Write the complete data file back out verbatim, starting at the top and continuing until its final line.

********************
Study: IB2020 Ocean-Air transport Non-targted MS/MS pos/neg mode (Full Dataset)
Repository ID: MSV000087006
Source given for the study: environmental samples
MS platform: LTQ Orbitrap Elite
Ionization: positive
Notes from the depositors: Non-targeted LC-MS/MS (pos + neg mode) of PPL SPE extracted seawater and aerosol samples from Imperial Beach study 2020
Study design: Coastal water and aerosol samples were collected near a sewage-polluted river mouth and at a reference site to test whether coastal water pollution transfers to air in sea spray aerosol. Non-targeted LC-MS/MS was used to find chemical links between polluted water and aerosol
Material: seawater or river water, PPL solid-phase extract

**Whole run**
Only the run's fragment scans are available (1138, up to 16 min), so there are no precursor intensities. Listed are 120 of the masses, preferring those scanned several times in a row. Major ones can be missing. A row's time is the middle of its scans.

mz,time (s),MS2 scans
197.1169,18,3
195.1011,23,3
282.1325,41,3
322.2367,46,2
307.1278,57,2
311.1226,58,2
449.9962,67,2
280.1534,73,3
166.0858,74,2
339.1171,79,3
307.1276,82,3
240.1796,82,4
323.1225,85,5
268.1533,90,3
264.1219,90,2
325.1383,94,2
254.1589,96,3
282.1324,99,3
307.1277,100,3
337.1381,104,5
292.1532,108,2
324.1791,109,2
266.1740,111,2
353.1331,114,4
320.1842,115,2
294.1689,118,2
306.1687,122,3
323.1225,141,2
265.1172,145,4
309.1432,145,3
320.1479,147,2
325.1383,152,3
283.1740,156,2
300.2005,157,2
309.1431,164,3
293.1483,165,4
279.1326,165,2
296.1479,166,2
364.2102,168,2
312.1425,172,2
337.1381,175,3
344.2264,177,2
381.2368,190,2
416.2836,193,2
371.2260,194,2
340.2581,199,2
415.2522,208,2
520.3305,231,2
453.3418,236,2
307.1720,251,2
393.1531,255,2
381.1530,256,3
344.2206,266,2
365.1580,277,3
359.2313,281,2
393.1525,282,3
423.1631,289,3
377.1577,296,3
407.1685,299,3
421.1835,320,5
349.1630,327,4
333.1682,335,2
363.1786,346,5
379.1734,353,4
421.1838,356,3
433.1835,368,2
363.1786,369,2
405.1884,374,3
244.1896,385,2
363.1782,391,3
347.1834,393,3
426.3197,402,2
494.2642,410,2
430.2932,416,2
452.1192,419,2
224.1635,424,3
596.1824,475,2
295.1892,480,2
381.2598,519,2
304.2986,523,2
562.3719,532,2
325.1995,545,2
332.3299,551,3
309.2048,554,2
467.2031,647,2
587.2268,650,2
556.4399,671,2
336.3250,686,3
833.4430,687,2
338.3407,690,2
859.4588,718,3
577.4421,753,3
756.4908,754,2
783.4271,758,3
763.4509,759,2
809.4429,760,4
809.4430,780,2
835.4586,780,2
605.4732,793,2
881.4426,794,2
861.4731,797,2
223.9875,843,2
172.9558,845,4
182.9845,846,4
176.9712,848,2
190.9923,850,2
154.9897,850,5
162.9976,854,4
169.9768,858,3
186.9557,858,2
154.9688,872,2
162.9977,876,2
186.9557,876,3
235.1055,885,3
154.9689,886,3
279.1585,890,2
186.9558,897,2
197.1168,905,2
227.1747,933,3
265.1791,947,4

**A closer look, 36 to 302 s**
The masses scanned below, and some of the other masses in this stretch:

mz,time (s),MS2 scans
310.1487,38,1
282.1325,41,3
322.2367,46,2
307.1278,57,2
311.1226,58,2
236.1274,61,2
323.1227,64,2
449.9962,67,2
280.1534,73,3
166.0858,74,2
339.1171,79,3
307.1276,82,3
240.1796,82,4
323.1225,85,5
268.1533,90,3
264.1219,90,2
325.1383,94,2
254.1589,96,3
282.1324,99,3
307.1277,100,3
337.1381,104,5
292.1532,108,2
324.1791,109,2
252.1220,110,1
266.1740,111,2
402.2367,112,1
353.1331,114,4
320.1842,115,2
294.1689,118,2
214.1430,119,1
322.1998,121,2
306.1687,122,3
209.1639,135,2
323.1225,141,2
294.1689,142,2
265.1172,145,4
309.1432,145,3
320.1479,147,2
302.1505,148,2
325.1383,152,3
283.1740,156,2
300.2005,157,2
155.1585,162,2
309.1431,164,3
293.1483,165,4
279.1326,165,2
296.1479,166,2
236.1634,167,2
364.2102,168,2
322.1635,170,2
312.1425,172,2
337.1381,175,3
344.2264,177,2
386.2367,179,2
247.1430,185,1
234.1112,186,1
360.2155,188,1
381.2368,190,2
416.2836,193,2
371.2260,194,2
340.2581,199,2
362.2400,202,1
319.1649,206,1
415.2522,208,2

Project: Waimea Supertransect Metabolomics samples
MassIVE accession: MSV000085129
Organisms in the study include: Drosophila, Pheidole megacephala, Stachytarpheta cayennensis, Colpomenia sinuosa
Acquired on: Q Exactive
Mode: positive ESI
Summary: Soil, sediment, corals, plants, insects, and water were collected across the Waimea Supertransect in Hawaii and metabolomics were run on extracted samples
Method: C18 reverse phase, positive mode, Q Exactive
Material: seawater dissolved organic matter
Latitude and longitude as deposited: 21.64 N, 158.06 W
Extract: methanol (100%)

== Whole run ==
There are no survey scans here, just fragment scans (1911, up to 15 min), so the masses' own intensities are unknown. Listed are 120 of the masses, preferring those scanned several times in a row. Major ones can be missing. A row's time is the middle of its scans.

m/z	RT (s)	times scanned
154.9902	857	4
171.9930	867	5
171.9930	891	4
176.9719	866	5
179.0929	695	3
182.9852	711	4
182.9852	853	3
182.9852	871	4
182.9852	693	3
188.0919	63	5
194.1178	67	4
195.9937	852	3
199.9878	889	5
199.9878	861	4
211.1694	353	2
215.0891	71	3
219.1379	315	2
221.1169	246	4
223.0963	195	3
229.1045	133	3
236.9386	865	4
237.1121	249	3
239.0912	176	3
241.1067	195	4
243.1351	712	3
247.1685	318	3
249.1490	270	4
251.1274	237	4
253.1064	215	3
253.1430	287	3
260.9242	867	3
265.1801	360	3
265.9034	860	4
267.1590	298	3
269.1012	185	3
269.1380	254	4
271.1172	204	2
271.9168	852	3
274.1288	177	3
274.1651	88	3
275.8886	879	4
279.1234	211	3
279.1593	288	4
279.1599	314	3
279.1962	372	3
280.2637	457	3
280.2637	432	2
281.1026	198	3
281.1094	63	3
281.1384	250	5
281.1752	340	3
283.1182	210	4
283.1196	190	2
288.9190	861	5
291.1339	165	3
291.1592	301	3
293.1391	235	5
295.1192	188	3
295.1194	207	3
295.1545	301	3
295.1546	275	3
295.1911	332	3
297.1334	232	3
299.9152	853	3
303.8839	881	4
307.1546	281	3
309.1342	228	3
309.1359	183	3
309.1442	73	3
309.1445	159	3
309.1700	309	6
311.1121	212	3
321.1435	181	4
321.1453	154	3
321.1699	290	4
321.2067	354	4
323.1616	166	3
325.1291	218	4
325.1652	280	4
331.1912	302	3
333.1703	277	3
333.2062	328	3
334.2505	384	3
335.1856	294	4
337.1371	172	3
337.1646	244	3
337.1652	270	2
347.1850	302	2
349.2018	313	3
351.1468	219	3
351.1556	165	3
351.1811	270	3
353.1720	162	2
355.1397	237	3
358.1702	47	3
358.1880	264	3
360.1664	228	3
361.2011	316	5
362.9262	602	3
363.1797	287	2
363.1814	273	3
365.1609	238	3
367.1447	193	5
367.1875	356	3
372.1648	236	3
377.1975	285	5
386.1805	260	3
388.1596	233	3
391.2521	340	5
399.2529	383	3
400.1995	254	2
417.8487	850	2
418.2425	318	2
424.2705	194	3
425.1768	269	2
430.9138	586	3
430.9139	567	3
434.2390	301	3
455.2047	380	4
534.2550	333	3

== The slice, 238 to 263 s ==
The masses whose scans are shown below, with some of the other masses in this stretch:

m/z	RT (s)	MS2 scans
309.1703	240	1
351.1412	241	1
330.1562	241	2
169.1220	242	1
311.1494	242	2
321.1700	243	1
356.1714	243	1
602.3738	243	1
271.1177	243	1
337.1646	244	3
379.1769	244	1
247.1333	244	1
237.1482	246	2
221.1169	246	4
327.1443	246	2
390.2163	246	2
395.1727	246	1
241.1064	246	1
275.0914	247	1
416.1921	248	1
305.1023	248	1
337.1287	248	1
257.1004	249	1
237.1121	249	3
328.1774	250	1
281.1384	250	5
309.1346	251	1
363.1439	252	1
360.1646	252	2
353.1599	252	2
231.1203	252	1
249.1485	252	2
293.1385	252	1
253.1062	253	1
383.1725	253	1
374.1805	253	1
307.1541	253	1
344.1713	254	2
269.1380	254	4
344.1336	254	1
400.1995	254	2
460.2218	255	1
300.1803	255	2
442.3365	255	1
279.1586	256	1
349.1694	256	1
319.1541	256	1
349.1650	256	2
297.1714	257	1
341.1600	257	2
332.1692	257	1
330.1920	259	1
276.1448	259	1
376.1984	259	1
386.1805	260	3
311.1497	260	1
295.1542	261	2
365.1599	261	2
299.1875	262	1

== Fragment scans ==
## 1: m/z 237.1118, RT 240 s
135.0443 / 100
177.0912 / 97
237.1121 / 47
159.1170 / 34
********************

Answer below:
Study: IB2020 Ocean-Air transport Non-targted MS/MS pos/neg mode (Full Dataset)
Repository ID: MSV000087006
Source given for the study: environmental samples
MS platform: LTQ Orbitrap Elite
Ionization: positive
Notes from the depositors: Non-targeted LC-MS/MS (pos + neg mode) of PPL SPE extracted seawater and aerosol samples from Imperial Beach study 2020
Study design: Coastal water and aerosol samples were collected near a sewage-polluted river mouth and at a reference site to test whether coastal water pollution transfers to air in sea spray aerosol. Non-targeted LC-MS/MS was used to find chemical links between polluted water and aerosol
Material: seawater or river water, PPL solid-phase extract

**Whole run**
Only the run's fragment scans are available (1138, up to 16 min), so there are no precursor intensities. Listed are 120 of the masses, preferring those scanned several times in a row. Major ones can be missing. A row's time is the middle of its scans.

mz,time (s),MS2 scans
197.1169,18,3
195.1011,23,3
282.1325,41,3
322.2367,46,2
307.1278,57,2
311.1226,58,2
449.9962,67,2
280.1534,73,3
166.0858,74,2
339.1171,79,3
307.1276,82,3
240.1796,82,4
323.1225,85,5
268.1533,90,3
264.1219,90,2
325.1383,94,2
254.1589,96,3
282.1324,99,3
307.1277,100,3
337.1381,104,5
292.1532,108,2
324.1791,109,2
266.1740,111,2
353.1331,114,4
320.1842,115,2
294.1689,118,2
306.1687,122,3
323.1225,141,2
265.1172,145,4
309.1432,145,3
320.1479,147,2
325.1383,152,3
283.1740,156,2
300.2005,157,2
309.1431,164,3
293.1483,165,4
279.1326,165,2
296.1479,166,2
364.2102,168,2
312.1425,172,2
337.1381,175,3
344.2264,177,2
381.2368,190,2
416.2836,193,2
371.2260,194,2
340.2581,199,2
415.2522,208,2
520.3305,231,2
453.3418,236,2
307.1720,251,2
393.1531,255,2
381.1530,256,3
344.2206,266,2
365.1580,277,3
359.2313,281,2
393.1525,282,3
423.1631,289,3
377.1577,296,3
407.1685,299,3
421.1835,320,5
349.1630,327,4
333.1682,335,2
363.1786,346,5
379.1734,353,4
421.1838,356,3
433.1835,368,2
363.1786,369,2
405.1884,374,3
244.1896,385,2
363.1782,391,3
347.1834,393,3
426.3197,402,2
494.2642,410,2
430.2932,416,2
452.1192,419,2
224.1635,424,3
596.1824,475,2
295.1892,480,2
381.2598,519,2
304.2986,523,2
562.3719,532,2
325.1995,545,2
332.3299,551,3
309.2048,554,2
467.2031,647,2
587.2268,650,2
556.4399,671,2
336.3250,686,3
833.4430,687,2
338.3407,690,2
859.4588,718,3
577.4421,753,3
756.4908,754,2
783.4271,758,3
763.4509,759,2
809.4429,760,4
809.4430,780,2
835.4586,780,2
605.4732,793,2
881.4426,794,2
861.4731,797,2
223.9875,843,2
172.9558,845,4
182.9845,846,4
176.9712,848,2
190.9923,850,2
154.9897,850,5
162.9976,854,4
169.9768,858,3
186.9557,858,2
154.9688,872,2
162.9977,876,2
186.9557,876,3
235.1055,885,3
154.9689,886,3
279.1585,890,2
186.9558,897,2
197.1168,905,2
227.1747,933,3
265.1791,947,4

**A closer look, 36 to 302 s**
The masses scanned below, and some of the other masses in this stretch:

mz,time (s),MS2 scans
310.1487,38,1
282.1325,41,3
322.2367,46,2
307.1278,57,2
311.1226,58,2
236.1274,61,2
323.1227,64,2
449.9962,67,2
280.1534,73,3
166.0858,74,2
339.1171,79,3
307.1276,82,3
240.1796,82,4
323.1225,85,5
268.1533,90,3
264.1219,90,2
325.1383,94,2
254.1589,96,3
282.1324,99,3
307.1277,100,3
337.1381,104,5
292.1532,108,2
324.1791,109,2
252.1220,110,1
266.1740,111,2
402.2367,112,1
353.1331,114,4
320.1842,115,2
294.1689,118,2
214.1430,119,1
322.1998,121,2
306.1687,122,3
209.1639,135,2
323.1225,141,2
294.1689,142,2
265.1172,145,4
309.1432,145,3
320.1479,147,2
302.1505,148,2
325.1383,152,3
283.1740,156,2
300.2005,157,2
155.1585,162,2
309.1431,164,3
293.1483,165,4
279.1326,165,2
296.1479,166,2
236.1634,167,2
364.2102,168,2
322.1635,170,2
312.1425,172,2
337.1381,175,3
344.2264,177,2
386.2367,179,2
247.1430,185,1
234.1112,186,1
360.2155,188,1
381.2368,190,2
416.2836,193,2
371.2260,194,2
340.2581,199,2
362.2400,202,1
319.1649,206,1
415.2522,208,2

Project: Waimea Supertransect Metabolomics samples
MassIVE accession: MSV000085129
Organisms in the study include: Drosophila, Pheidole megacephala, Stachytarpheta cayennensis, Colpomenia sinuosa
Acquired on: Q Exactive
Mode: positive ESI
Summary: Soil, sediment, corals, plants, insects, and water were collected across the Waimea Supertransect in Hawaii and metabolomics were run on extracted samples
Method: C18 reverse phase, positive mode, Q Exactive
Material: seawater dissolved organic matter
Latitude and longitude as deposited: 21.64 N, 158.06 W
Extract: methanol (100%)

== Whole run ==
There are no survey scans here, just fragment scans (1911, up to 15 min), so the masses' own intensities are unknown. Listed are 120 of the masses, preferring those scanned several times in a row. Major ones can be missing. A row's time is the middle of its scans.

m/z	RT (s)	times scanned
154.9902	857	4
171.9930	867	5
171.9930	891	4
176.9719	866	5
179.0929	695	3
182.9852	711	4
182.9852	853	3
182.9852	871	4
182.9852	693	3
188.0919	63	5
194.1178	67	4
195.9937	852	3
199.9878	889	5
199.9878	861	4
211.1694	353	2
215.0891	71	3
219.1379	315	2
221.1169	246	4
223.0963	195	3
229.1045	133	3
236.9386	865	4
237.1121	249	3
239.0912	176	3
241.1067	195	4
243.1351	712	3
247.1685	318	3
249.1490	270	4
251.1274	237	4
253.1064	215	3
253.1430	287	3
260.9242	867	3
265.1801	360	3
265.9034	860	4
267.1590	298	3
269.1012	185	3
269.1380	254	4
271.1172	204	2
271.9168	852	3
274.1288	177	3
274.1651	88	3
275.8886	879	4
279.1234	211	3
279.1593	288	4
279.1599	314	3
279.1962	372	3
280.2637	457	3
280.2637	432	2
281.1026	198	3
281.1094	63	3
281.1384	250	5
281.1752	340	3
283.1182	210	4
283.1196	190	2
288.9190	861	5
291.1339	165	3
291.1592	301	3
293.1391	235	5
295.1192	188	3
295.1194	207	3
295.1545	301	3
295.1546	275	3
295.1911	332	3
297.1334	232	3
299.9152	853	3
303.8839	881	4
307.1546	281	3
309.1342	228	3
309.1359	183	3
309.1442	73	3
309.1445	159	3
309.1700	309	6
311.1121	212	3
321.1435	181	4
321.1453	154	3
321.1699	290	4
321.2067	354	4
323.1616	166	3
325.1291	218	4
325.1652	280	4
331.1912	302	3
333.1703	277	3
333.2062	328	3
334.2505	384	3
335.1856	294	4
337.1371	172	3
337.1646	244	3
337.1652	270	2
347.1850	302	2
349.2018	313	3
351.1468	219	3
351.1556	165	3
351.1811	270	3
353.1720	162	2
355.1397	237	3
358.1702	47	3
358.1880	264	3
360.1664	228	3
361.2011	316	5
362.9262	602	3
363.1797	287	2
363.1814	273	3
365.1609	238	3
367.1447	193	5
367.1875	356	3
372.1648	236	3
377.1975	285	5
386.1805	260	3
388.1596	233	3
391.2521	340	5
399.2529	383	3
400.1995	254	2
417.8487	850	2
418.2425	318	2
424.2705	194	3
425.1768	269	2
430.9138	586	3
430.9139	567	3
434.2390	301	3
455.2047	380	4
534.2550	333	3

== The slice, 238 to 263 s ==
The masses whose scans are shown below, with some of the other masses in this stretch:

m/z	RT (s)	MS2 scans
309.1703	240	1
351.1412	241	1
330.1562	241	2
169.1220	242	1
311.1494	242	2
321.1700	243	1
356.1714	243	1
602.3738	243	1
271.1177	243	1
337.1646	244	3
379.1769	244	1
247.1333	244	1
237.1482	246	2
221.1169	246	4
327.1443	246	2
390.2163	246	2
395.1727	246	1
241.1064	246	1
275.0914	247	1
416.1921	248	1
305.1023	248	1
337.1287	248	1
257.1004	249	1
237.1121	249	3
328.1774	250	1
281.1384	250	5
309.1346	251	1
363.1439	252	1
360.1646	252	2
353.1599	252	2
231.1203	252	1
249.1485	252	2
293.1385	252	1
253.1062	253	1
383.1725	253	1
374.1805	253	1
307.1541	253	1
344.1713	254	2
269.1380	254	4
344.1336	254	1
400.1995	254	2
460.2218	255	1
300.1803	255	2
442.3365	255	1
279.1586	256	1
349.1694	256	1
319.1541	256	1
349.1650	256	2
297.1714	257	1
341.1600	257	2
332.1692	257	1
330.1920	259	1
276.1448	259	1
376.1984	259	1
386.1805	260	3
311.1497	260	1
295.1542	261	2
365.1599	261	2
299.1875	262	1

== Fragment scans ==
## 1: m/z 237.1118, RT 240 s
135.0443 / 100
177.0912 / 97
237.1121 / 47
159.1170 / 34